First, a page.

Terror birds were primarily carnivorous, as evidenced by their large heads and massive, hooked beaks. Recent studies have shown that the sense of hearing in terror birds was well-developed and particularly sensitive to low-frequency sounds, suggesting that these birds utilized deep, resonant vocalizations to communicate with one another. CT scans of the brain cavities have shown that the areas of the brain that deal with visual information and problem-solving are also well-developed, while the sense of smell was relatively less so. It seems likely that terror birds hunted using vision and hearing as their primary senses. Once captured and dispatched, smaller prey items would have simply been swallowed whole, while larger meals were torn apart by the birds’ massive beak. Studies of terror bird limb muscular and proportions suggests that they were capable of exceptional feats of speed and agility.

Restored skeleton of Titanis walleri at the Florida Museum of
Natual History. Wiki
Terror Bird Groups
The family Phorusrhacidae is divided into five subfamilies; Psilopterinae, Brontornithinae, Patagornithinae, Mesembriornithinae, and Phorusrhacinae.
Restored skulls and heads of five terror bird species belonging to each of the subfamilies. 
A. Psilopterus lemoinei (Psilopterinae), B. Paraphysornis brasiliensis (Brontornithinae),
C. Andalgalornis steuletti (Patagornithinae), D. Llawllavis scagliai (Mesembriornithinae),
E. Kelenken guillermoi (Phorusrhacinae).
Psilopterinae
The longest-lived terror bird lineage, the Psilopterinae have a temporal range spanning from the late Paleocene to the early Pliocene. They are characterized by relatively slender, lightweight bodies, proportionally thin hindlimbs, and small overall size. Members of this subfamily range from 5 to 15kg in body mass. Known species include Paleopsilopterus itaboraiensis (early Paleocene), Psilopterus affinis (late Oligocene), P. bachmanni (late Miocene), P. lemoinei (late Miocene), and P. cozecus (late Miocene).

Brontornithinae
The brontornithines were large-bodied terror birds that existed during the Oligocene through to the early Miocene. Over time they appear to have been replaced by the Phorusrhacinae (see below) by the middle Miocene. Known species include Physornis fortis (late Oligocene), Paraphysornis brasiliensis (middle Oligocene to early Miocene), Brontornis burmeisteri (late Oligocene to middle Miocene).

Patagornithinae
Patagornithines were mid-sized terror birds with lean bodies and slender limb proportions. Known species include Andalgalornis steulleti (late Miocene to Pliocene), Andrewsornis abbotti (middle to late Oligocene), Patagornis marshi (middle Miocene).

Mesembriornithinae
The Mesembriornithinae are the shortest-lived and most diverse phorusrhacid subfamily, with a fossil record dating back to the late Miocene to the late Pliocene. Most are relatively small at around 10kg, while a few grew considerably large achieving estimated body weights of up to 70kg. It contains three genera and four species; Procariama simplex (late Miocene to late Pliocene), Llallawavis scagliai (Pliocene), Mesembriornis incertus (late Miocene to Pliocene), and M. milineedwardsi (late Miocene to Pliocene).

Phorusrhacinae
The Phorusrhacinae, together with the Brontornithinae, include some of the largest of the terror birds, with species ranging in mass from 100 to 400kg. This subfamily first appeared during the middle Miocene and persisted to the end of the Pleistocene. Known species include Phorusrhacos longissimus (middle Miocene), Kelenken guillermoi (middle Miocene), Devincenzia pozzi (late Miocene to early Pliocene), Titanis walleri (late Pliocene to early Pleistocene).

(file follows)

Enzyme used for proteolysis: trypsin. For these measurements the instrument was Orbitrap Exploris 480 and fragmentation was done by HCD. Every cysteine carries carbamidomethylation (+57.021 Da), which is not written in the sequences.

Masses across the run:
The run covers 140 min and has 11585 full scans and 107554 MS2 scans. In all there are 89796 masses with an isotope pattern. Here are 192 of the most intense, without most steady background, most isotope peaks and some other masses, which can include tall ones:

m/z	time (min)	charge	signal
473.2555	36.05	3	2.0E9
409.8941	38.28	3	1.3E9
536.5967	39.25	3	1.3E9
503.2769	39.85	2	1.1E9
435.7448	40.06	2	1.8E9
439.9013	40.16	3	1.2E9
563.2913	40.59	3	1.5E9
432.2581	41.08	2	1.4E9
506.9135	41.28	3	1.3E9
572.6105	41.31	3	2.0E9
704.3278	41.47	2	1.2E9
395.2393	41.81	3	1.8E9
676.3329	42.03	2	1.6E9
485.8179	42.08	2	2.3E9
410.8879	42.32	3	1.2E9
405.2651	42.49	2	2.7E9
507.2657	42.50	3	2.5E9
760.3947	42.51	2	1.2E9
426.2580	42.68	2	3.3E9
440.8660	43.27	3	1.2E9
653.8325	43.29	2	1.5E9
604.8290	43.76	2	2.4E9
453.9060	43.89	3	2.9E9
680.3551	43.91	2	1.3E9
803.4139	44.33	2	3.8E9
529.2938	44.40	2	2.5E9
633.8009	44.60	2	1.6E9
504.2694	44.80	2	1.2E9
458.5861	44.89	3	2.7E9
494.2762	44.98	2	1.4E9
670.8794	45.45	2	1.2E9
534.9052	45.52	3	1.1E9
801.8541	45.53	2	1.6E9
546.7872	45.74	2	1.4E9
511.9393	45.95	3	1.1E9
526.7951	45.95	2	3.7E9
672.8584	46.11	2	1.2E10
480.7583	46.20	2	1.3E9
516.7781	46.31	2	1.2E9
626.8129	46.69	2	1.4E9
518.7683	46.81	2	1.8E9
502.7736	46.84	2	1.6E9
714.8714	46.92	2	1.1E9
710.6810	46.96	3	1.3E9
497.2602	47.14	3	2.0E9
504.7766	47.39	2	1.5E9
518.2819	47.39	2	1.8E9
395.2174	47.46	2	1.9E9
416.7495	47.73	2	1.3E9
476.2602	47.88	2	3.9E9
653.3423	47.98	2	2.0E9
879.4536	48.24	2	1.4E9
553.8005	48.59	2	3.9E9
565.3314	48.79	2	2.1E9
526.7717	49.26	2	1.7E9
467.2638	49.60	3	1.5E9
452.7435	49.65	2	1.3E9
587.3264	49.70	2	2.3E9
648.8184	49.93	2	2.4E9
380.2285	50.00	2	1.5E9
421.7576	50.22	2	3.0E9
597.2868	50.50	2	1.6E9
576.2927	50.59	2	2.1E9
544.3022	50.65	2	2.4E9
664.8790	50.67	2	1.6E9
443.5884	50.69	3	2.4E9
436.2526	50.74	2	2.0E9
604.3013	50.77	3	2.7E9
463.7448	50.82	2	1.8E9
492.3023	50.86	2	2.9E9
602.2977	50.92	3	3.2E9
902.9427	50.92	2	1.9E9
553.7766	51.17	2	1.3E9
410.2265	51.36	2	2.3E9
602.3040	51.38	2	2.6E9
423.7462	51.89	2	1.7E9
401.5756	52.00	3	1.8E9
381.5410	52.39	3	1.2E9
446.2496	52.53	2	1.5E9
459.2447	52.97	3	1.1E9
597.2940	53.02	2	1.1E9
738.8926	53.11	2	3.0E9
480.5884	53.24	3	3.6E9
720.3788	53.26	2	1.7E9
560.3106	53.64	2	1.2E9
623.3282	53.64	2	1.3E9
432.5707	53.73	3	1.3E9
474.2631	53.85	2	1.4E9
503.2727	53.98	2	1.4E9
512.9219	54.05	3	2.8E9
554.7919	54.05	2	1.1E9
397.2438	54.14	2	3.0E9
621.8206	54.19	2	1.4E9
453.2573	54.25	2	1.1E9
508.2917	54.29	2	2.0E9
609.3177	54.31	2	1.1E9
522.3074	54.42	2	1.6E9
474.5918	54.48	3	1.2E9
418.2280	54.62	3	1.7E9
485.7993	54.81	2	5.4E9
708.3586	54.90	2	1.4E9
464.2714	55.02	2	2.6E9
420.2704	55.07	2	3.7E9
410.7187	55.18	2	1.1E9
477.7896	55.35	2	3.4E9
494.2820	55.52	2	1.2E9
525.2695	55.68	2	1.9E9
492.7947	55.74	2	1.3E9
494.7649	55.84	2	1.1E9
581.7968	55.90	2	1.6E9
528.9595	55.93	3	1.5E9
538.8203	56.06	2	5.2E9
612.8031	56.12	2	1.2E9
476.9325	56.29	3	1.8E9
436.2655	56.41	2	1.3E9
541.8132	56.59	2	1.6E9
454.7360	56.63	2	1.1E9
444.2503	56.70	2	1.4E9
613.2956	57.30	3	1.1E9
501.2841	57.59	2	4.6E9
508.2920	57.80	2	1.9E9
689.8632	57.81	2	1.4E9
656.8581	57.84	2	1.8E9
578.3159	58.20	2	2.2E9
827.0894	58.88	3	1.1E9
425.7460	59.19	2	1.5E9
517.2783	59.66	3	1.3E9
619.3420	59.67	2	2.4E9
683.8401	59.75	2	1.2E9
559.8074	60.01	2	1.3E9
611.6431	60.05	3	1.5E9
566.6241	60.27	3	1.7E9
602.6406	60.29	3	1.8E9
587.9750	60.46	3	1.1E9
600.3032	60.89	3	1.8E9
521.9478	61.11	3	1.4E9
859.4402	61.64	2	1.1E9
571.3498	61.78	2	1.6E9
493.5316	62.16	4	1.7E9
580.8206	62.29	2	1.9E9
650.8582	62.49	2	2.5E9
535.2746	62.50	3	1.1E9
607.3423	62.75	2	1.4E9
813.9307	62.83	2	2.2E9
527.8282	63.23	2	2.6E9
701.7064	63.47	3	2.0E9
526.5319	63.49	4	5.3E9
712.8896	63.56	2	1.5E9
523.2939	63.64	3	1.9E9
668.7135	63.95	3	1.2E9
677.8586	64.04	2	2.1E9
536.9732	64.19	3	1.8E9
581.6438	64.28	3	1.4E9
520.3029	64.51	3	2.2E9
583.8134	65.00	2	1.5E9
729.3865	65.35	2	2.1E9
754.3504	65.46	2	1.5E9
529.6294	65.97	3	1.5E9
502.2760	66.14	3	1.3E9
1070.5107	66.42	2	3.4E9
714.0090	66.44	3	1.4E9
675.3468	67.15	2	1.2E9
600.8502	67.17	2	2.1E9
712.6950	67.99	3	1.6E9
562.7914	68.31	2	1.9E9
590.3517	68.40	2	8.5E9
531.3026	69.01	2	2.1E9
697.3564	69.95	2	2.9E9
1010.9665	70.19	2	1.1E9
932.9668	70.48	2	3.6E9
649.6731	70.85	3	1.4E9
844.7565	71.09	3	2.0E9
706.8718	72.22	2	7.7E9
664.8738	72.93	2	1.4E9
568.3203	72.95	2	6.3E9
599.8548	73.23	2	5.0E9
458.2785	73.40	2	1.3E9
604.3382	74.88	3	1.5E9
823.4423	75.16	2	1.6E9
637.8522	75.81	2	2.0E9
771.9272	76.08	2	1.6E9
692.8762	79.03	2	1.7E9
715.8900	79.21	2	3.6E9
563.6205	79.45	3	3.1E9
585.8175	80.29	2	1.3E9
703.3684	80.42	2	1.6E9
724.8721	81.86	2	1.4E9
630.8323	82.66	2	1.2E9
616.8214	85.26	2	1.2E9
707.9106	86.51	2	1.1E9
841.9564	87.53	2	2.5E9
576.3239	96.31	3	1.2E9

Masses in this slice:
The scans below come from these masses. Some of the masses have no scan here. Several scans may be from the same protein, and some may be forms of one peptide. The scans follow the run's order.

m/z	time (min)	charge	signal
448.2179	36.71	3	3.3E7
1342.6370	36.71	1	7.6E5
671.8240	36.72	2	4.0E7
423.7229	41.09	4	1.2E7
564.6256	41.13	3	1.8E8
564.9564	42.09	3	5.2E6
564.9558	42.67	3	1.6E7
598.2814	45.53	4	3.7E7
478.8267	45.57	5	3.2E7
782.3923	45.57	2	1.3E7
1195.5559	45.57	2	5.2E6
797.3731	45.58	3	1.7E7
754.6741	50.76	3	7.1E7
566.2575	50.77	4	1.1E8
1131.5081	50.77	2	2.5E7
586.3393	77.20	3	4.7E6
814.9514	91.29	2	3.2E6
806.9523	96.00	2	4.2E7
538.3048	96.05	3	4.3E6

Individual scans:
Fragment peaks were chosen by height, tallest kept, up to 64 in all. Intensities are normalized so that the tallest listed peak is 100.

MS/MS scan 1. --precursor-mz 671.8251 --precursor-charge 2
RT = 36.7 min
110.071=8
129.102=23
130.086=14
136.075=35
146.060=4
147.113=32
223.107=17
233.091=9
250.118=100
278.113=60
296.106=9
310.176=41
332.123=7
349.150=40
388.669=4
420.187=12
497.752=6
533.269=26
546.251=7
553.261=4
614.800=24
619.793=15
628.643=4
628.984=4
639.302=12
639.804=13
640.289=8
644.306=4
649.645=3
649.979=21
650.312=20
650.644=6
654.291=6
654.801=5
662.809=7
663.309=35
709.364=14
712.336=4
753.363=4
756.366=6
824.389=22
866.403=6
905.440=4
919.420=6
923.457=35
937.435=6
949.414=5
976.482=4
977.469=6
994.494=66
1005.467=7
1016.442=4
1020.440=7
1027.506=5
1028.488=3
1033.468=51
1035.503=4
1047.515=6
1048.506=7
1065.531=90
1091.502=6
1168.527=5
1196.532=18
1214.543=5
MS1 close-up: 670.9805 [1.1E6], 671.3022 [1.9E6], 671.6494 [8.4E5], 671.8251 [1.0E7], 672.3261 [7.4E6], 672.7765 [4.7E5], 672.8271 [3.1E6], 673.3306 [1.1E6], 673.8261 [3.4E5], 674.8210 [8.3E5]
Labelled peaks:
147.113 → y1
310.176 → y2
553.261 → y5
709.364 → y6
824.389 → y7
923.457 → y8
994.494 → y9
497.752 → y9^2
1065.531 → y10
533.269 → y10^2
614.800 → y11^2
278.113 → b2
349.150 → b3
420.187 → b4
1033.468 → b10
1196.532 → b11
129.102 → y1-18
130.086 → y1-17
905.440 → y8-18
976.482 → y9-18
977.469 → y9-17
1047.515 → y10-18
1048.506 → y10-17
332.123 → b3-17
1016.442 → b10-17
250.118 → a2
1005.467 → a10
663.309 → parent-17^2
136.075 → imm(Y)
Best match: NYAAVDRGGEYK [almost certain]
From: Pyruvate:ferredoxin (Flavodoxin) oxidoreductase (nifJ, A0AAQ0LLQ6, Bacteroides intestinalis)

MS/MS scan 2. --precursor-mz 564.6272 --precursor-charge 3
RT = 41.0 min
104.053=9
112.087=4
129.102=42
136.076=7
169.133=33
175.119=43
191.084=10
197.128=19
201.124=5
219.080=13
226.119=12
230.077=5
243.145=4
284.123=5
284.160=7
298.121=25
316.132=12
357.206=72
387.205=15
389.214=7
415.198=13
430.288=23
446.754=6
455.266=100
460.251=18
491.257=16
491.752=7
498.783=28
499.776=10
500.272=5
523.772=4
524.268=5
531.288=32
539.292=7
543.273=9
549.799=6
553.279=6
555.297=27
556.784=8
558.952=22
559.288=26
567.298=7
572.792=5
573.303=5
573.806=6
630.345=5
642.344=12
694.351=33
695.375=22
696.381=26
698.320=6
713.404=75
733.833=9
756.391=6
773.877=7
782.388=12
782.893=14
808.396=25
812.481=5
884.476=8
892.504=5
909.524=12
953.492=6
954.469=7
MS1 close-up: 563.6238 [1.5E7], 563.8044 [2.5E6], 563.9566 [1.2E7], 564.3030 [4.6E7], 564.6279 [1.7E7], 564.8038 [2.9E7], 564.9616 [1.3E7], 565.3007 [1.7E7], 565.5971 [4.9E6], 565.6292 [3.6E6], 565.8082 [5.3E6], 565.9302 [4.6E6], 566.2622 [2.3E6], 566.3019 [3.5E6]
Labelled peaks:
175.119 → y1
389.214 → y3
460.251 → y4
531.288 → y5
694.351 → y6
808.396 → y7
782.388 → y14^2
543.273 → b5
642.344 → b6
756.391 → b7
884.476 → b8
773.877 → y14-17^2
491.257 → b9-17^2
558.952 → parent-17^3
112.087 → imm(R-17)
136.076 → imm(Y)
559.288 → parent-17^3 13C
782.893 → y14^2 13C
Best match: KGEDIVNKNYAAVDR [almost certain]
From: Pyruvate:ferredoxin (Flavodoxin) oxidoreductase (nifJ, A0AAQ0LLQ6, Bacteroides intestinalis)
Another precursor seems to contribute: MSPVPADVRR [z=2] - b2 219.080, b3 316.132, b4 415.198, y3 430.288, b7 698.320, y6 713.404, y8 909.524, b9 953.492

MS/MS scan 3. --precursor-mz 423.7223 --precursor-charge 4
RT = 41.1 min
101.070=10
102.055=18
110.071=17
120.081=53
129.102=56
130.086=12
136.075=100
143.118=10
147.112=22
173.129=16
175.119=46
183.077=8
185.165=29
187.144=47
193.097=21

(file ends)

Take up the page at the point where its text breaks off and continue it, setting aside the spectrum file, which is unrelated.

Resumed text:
*Glossary
Caudal: of or referring to the tail of an animal.
Sagittal: a vertical plane that divides the body into right and left halves.
Sebecidae: an extinct group of terrestrial crocodilians endemic to South America until the late Miocene.
Sparassodonta: an extinct order of predatory mammals endemic to South America until the Pliocene.

References & Further Reading
Degrange FJ, Tambussi CP, Taglioretti ML, Dondas A, Scaglia F (2015). “A new Mesembriornithinae (Aves, Phorusrhacidae) provides new insights into the phylogeny and sensory capabilities of terror birds”. Journal of Vertebrate Paleontology 35(2): e912656 <Abstract>

Blanco RE & Jones WW (2013). “Terror birds on the run: a mechanical model to estimate its maximum running speed”. Proceedings of the Royal Society B 272: 1769-1773 <Full Article>

Angst D, Buffetaut E, Lecuyer C, Amiot R (2013). “Terror birds (Phorusrhacidae) from the Eocene of Europe imply trans-Tethys dispersal”. PLoS ONE 8(11): e80357 <Full Article>

Vezzosi RI (2012). “First record of Procariama simplex Rovereto, 1914 (Phorusrhacidae, Psilopterinae) in the Cerro Azul Formation (upper Miocene) of La Pampa Province; remarks on its anatomy, palaeogeography and chronological range”. Alcheringa: an Australasian Journal of Palaeontology 36(2): 157-169 <Full Article>

Tambussi CP, de Mendoza R, Degrange FJ, Picasso MB (2012). “Flexibility along the neck of the Neogene terror bird Andalgalornis steuletti (Aves Phorusrhacidae)”. PLoS ONE 7(5): e37701 <Full Article>

Degrange FJ & Tambussi CP (2011). “Re-examination of Psilopterus lemoinei (Aves, Phorusrhacidae), a late early Miocene little terror bird from Patagonia (Argentina)”. Journal of Vertebrate Paleontology 31(5): 1080-1092 <Abstract>

Mourer-Chauvire C, Tabuce R, Mahboubi M, Adaci M, Bensalah M (2011). “A Phororhacoid bird from the Eocene of Africa”. Naturwissenschaften 98: 815-823 <Full Article>

Degrange FJ, Tambussi CP, Moreno K, Witmer LM, Wroe S (2010). “Mechanical analysis of feeding behavior in the extinct “terror bird” Andalgalornis steulleti (Gruiformes: Phorusrhacidae)”. PLoS ONE 5(8): e11856 <Full Article>

Alvarenga H, Jones W, Rinderknecht A (2010). “The youngest record of phorusrhacid birds (Aves, Phorusrhacidae) from the late Pleistocene of Uruguay”. Neues Jahrbuch für Geologie und Paläontologie - Abhandlungen 256(2): 229-234 <Full Article>

Bertelli S, Chiappe LM, Tambussi C (2007). “A new phorusrhacid (Aves: Cariamae) from the middle Miocene of Patagonia, Argentina”. Journal of Vertebrate Paleontology 27(2): 409-419 <Full Article>

Chiappe LM & Bertelli S (2006). "Skull morphology of giant terror birds". Nature 443: 929 <Full Article>

Alvarenga HMF, Höfling E (2003). "Systematic revision of the Phorusrhacidae (Aves: Ralliformes)". Papéis Avulsos de Zoologia 43(4): 55–91 <Full Article>

Baskin JA (1995). "The giant flightless bird Titanis walleri (Aves: Phorusrhacidae) from the Pleistocene coastal plain of south Texas". Journal of Vertebrate Paleontology 15(4): 842-844 <>

Brodkorb P (1963). "A giant flightless bird from the Pleistocene of Florida". The Auk 80(2): 111-115 <Full Article>

Patterson B (1941). "A new phororhacoid bird from the Deseado formation of Patagonia". Geological Series of Field Museum of Natural History 8(8): 49-54 <Full Article>